Time is such a valuable commodity for all of us, whether we are trying to get more done at work, more done at home, or pursuing the ever-elusive “work/life balance”—it usually feels like there is just never enough. One potential time-eater can be meetings. From initial meetings with a potential client to a final venue walk through with a client that’s booked and excited to review details, we can sometimes end up meeting with any one client (or couple) multiple times throughout the planning process. Meetings are necessary, but if we take control and keep them focused and productive, they don’t need to swallow up large amounts of our precious time.
When meeting with a potential client or couple for the first time, setting expectation levels is important. Some things to include in your opening conversations:
• How many meetings you intend on having. For a wedding client/couple, for example, this might be a menu tasting, a planning meeting to review details and timelines, and then a walk through with them and other industry partners at their venue. For a corporate client, do you need to present to a committee, and do they have requirements as to when certain meetings need to occur?
• The location of the meetings. Does a menu tasting occur in your offices/kitchen, or at the venue? Planning meetings? By specifying the locations up front, you limit miscommunications (having a bride show up at the venue for their tasting while you and your chef are waiting at your kitchen, for example), and allow your client to plan out travel needs and timing. If the event is taking place at a client’s home, try to bring them into your office. Meeting them on their home turf, where they are comfortable and likely have no sense of urgency, can lead to non-productive exchange.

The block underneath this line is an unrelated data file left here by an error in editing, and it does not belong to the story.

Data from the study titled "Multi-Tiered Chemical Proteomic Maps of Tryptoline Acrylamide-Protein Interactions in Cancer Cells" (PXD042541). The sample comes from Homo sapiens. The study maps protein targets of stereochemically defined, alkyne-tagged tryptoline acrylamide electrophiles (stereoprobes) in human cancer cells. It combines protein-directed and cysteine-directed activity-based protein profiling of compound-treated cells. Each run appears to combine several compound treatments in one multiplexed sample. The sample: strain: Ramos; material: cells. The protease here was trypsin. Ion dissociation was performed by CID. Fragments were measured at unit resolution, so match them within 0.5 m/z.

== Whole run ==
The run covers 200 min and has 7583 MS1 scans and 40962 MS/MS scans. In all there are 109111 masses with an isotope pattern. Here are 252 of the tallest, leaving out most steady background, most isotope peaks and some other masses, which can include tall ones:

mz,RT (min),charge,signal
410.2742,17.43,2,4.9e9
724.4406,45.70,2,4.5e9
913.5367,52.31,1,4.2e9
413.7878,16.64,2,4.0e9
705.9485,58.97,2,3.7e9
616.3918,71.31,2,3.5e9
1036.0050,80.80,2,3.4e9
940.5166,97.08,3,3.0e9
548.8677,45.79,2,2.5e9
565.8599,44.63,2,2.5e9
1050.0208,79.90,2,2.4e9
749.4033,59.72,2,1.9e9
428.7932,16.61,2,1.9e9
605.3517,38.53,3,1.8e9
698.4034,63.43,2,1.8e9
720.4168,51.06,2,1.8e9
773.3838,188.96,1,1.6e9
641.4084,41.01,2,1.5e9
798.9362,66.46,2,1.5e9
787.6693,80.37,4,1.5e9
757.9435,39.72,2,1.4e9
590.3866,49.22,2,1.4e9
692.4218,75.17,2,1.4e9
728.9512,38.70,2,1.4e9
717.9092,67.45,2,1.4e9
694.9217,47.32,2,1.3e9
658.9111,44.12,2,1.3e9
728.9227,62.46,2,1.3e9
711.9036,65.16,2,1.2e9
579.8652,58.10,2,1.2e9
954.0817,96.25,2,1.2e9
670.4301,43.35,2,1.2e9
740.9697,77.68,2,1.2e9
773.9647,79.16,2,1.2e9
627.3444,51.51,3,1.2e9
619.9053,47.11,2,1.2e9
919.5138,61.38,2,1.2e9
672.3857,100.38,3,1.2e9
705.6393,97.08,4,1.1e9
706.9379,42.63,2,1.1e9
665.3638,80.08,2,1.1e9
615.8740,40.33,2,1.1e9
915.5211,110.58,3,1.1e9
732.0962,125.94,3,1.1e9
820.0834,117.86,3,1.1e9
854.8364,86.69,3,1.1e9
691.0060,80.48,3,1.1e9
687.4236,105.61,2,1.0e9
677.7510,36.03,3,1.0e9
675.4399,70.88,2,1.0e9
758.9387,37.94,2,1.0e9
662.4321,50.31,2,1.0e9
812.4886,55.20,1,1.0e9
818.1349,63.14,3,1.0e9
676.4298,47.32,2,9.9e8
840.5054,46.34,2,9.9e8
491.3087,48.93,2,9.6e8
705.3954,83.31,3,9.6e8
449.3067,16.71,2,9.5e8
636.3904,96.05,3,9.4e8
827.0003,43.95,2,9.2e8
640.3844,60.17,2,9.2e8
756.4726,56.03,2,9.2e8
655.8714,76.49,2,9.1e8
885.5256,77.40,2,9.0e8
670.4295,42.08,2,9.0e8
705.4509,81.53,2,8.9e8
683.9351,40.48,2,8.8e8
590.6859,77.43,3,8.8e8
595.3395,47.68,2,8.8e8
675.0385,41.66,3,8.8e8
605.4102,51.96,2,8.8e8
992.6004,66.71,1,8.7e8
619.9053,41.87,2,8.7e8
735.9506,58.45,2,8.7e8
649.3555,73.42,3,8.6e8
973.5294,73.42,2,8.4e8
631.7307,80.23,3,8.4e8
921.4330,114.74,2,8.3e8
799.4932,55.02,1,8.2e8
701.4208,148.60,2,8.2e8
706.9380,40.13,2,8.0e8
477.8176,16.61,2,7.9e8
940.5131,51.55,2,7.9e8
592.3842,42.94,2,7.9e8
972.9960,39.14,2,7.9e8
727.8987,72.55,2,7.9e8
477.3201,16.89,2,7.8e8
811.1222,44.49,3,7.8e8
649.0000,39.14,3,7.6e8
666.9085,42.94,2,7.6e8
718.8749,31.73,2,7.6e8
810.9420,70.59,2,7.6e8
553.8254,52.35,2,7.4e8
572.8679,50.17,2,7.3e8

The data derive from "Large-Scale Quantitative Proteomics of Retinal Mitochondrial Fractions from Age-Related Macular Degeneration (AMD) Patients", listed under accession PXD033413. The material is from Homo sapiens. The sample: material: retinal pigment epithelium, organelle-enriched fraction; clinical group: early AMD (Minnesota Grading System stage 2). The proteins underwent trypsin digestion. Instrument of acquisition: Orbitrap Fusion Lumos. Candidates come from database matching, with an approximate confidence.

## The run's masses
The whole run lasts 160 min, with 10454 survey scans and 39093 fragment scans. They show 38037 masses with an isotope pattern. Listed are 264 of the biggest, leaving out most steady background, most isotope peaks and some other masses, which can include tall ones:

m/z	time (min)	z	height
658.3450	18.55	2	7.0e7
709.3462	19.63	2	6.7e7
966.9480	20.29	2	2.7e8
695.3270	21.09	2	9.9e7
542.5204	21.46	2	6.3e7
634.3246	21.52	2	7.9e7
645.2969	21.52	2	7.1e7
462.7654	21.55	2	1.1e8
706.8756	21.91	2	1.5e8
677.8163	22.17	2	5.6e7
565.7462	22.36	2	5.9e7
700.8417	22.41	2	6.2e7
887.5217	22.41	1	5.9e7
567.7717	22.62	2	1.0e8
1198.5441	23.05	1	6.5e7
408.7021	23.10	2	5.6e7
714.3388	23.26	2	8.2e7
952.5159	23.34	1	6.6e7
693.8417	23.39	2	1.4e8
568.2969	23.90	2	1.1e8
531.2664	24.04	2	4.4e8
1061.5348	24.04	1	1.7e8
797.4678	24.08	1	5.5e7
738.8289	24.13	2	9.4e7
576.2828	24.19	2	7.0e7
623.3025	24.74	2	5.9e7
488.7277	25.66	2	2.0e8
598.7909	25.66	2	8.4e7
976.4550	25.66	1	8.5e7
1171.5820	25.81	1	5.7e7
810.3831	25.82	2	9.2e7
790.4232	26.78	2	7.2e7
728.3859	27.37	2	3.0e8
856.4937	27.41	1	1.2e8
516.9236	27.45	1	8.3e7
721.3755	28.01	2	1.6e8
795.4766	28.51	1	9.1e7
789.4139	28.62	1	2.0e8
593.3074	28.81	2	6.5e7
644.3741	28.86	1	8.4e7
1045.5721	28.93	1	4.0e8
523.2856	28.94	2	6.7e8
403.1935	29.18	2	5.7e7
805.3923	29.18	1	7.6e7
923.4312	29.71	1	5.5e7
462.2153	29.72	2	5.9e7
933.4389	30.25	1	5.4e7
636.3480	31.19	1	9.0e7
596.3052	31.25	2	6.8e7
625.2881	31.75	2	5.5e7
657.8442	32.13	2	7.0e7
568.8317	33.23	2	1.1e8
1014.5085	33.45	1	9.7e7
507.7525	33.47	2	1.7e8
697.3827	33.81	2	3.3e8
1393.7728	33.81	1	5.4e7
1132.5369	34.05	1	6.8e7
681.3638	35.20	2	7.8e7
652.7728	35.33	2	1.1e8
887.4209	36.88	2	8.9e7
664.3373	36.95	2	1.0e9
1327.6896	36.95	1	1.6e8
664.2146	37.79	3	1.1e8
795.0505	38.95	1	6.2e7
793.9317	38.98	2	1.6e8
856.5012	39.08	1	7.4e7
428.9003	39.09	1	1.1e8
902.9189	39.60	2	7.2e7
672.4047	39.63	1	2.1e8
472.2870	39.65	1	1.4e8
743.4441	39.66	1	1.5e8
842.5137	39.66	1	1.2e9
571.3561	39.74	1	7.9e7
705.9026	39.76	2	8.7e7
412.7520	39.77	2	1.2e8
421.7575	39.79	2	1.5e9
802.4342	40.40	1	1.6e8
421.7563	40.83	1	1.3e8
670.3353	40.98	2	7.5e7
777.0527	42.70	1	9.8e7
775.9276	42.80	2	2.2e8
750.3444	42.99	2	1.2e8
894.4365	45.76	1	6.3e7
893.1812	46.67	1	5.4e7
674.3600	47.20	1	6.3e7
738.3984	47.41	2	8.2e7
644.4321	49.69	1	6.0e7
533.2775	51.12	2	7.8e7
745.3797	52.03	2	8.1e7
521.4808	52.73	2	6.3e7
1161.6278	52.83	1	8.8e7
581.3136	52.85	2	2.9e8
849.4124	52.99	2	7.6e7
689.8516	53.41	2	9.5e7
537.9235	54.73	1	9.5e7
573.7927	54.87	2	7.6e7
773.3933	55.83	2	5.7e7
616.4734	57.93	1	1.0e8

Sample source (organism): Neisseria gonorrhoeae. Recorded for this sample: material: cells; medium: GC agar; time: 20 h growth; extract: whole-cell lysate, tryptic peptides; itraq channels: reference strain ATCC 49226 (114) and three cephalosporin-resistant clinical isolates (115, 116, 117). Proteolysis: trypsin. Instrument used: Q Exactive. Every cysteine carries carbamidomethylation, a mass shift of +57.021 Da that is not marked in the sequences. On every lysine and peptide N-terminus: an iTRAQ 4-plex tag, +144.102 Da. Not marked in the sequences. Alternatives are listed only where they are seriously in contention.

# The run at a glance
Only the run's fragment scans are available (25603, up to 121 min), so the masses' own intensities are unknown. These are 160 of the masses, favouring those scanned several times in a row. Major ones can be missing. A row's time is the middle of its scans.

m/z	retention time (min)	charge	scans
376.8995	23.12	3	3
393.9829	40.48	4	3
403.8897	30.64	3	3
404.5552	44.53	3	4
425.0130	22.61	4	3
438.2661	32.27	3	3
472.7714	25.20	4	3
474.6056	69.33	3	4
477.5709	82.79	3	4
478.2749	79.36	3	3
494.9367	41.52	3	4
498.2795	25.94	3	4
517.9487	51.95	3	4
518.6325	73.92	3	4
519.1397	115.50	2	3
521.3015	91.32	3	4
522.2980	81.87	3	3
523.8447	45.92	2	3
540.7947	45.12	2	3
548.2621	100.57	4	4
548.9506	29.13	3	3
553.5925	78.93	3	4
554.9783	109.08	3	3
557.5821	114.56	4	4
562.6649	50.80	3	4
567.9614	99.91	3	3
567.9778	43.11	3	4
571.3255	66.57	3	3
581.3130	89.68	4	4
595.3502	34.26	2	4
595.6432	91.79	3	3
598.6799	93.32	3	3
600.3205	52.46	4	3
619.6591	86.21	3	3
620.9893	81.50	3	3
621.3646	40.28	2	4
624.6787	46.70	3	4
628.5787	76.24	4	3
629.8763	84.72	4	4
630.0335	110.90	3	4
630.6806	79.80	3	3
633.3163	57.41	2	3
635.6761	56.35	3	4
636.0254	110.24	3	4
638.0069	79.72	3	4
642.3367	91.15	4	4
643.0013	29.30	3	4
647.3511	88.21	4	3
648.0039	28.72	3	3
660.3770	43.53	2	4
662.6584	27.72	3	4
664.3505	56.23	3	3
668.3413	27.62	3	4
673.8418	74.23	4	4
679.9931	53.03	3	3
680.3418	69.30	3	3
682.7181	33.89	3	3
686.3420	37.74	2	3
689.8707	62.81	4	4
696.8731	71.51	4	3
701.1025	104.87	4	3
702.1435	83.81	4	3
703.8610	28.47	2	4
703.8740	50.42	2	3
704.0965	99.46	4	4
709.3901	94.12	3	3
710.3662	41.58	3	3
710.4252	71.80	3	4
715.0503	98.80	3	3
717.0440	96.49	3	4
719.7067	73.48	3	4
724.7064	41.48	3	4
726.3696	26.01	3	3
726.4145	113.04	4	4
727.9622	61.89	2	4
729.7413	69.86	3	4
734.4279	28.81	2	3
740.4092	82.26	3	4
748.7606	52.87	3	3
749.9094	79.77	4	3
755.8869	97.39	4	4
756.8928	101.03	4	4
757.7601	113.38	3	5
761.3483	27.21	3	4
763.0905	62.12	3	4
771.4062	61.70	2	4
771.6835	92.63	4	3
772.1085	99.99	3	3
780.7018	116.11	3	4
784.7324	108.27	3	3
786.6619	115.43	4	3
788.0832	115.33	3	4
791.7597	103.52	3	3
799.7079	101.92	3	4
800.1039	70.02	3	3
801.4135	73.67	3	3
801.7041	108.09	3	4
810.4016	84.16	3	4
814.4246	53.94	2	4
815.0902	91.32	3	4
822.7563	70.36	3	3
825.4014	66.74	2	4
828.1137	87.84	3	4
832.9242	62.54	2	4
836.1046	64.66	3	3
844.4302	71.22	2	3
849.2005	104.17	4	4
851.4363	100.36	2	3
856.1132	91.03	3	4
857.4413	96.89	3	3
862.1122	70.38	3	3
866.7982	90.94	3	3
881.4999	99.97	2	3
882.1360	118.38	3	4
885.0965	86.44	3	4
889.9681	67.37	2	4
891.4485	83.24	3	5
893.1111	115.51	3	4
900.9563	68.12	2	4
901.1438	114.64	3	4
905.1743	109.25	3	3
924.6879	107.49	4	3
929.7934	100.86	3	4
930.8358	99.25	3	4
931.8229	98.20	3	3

• The expected length of the meetings. “A planning meeting usually takes an hour.” “Menu tastings usually take about an hour and a half.” Remember, your time is valuable!
Photo courtesy Bethany Small Photography
Always do your homework and be prepared for each meeting with a clear agenda in your head (and possibly in writing). Know what points you need to cover, and what information you need to secure before you start so that you stay focused and efficient. If possible, sending out questionnaires to brides/grooms in advance, and asking that they send them back completed to you, is a great way to have a timeline and floor plans in place before a planning meeting even begins. Send out to links to linen and rental vendors in advance so they can browse on their time, not on yours.
No matter what you do, you will still have brides and grooms that want to meet multiple times—totally understandable. We want, and need, to bond with our social clients. Keep in mind that they also hired you because of your professionalism, and they expect you to be organized and guide them.
Doug Quattrini, CPCE, National Association for Catering and Events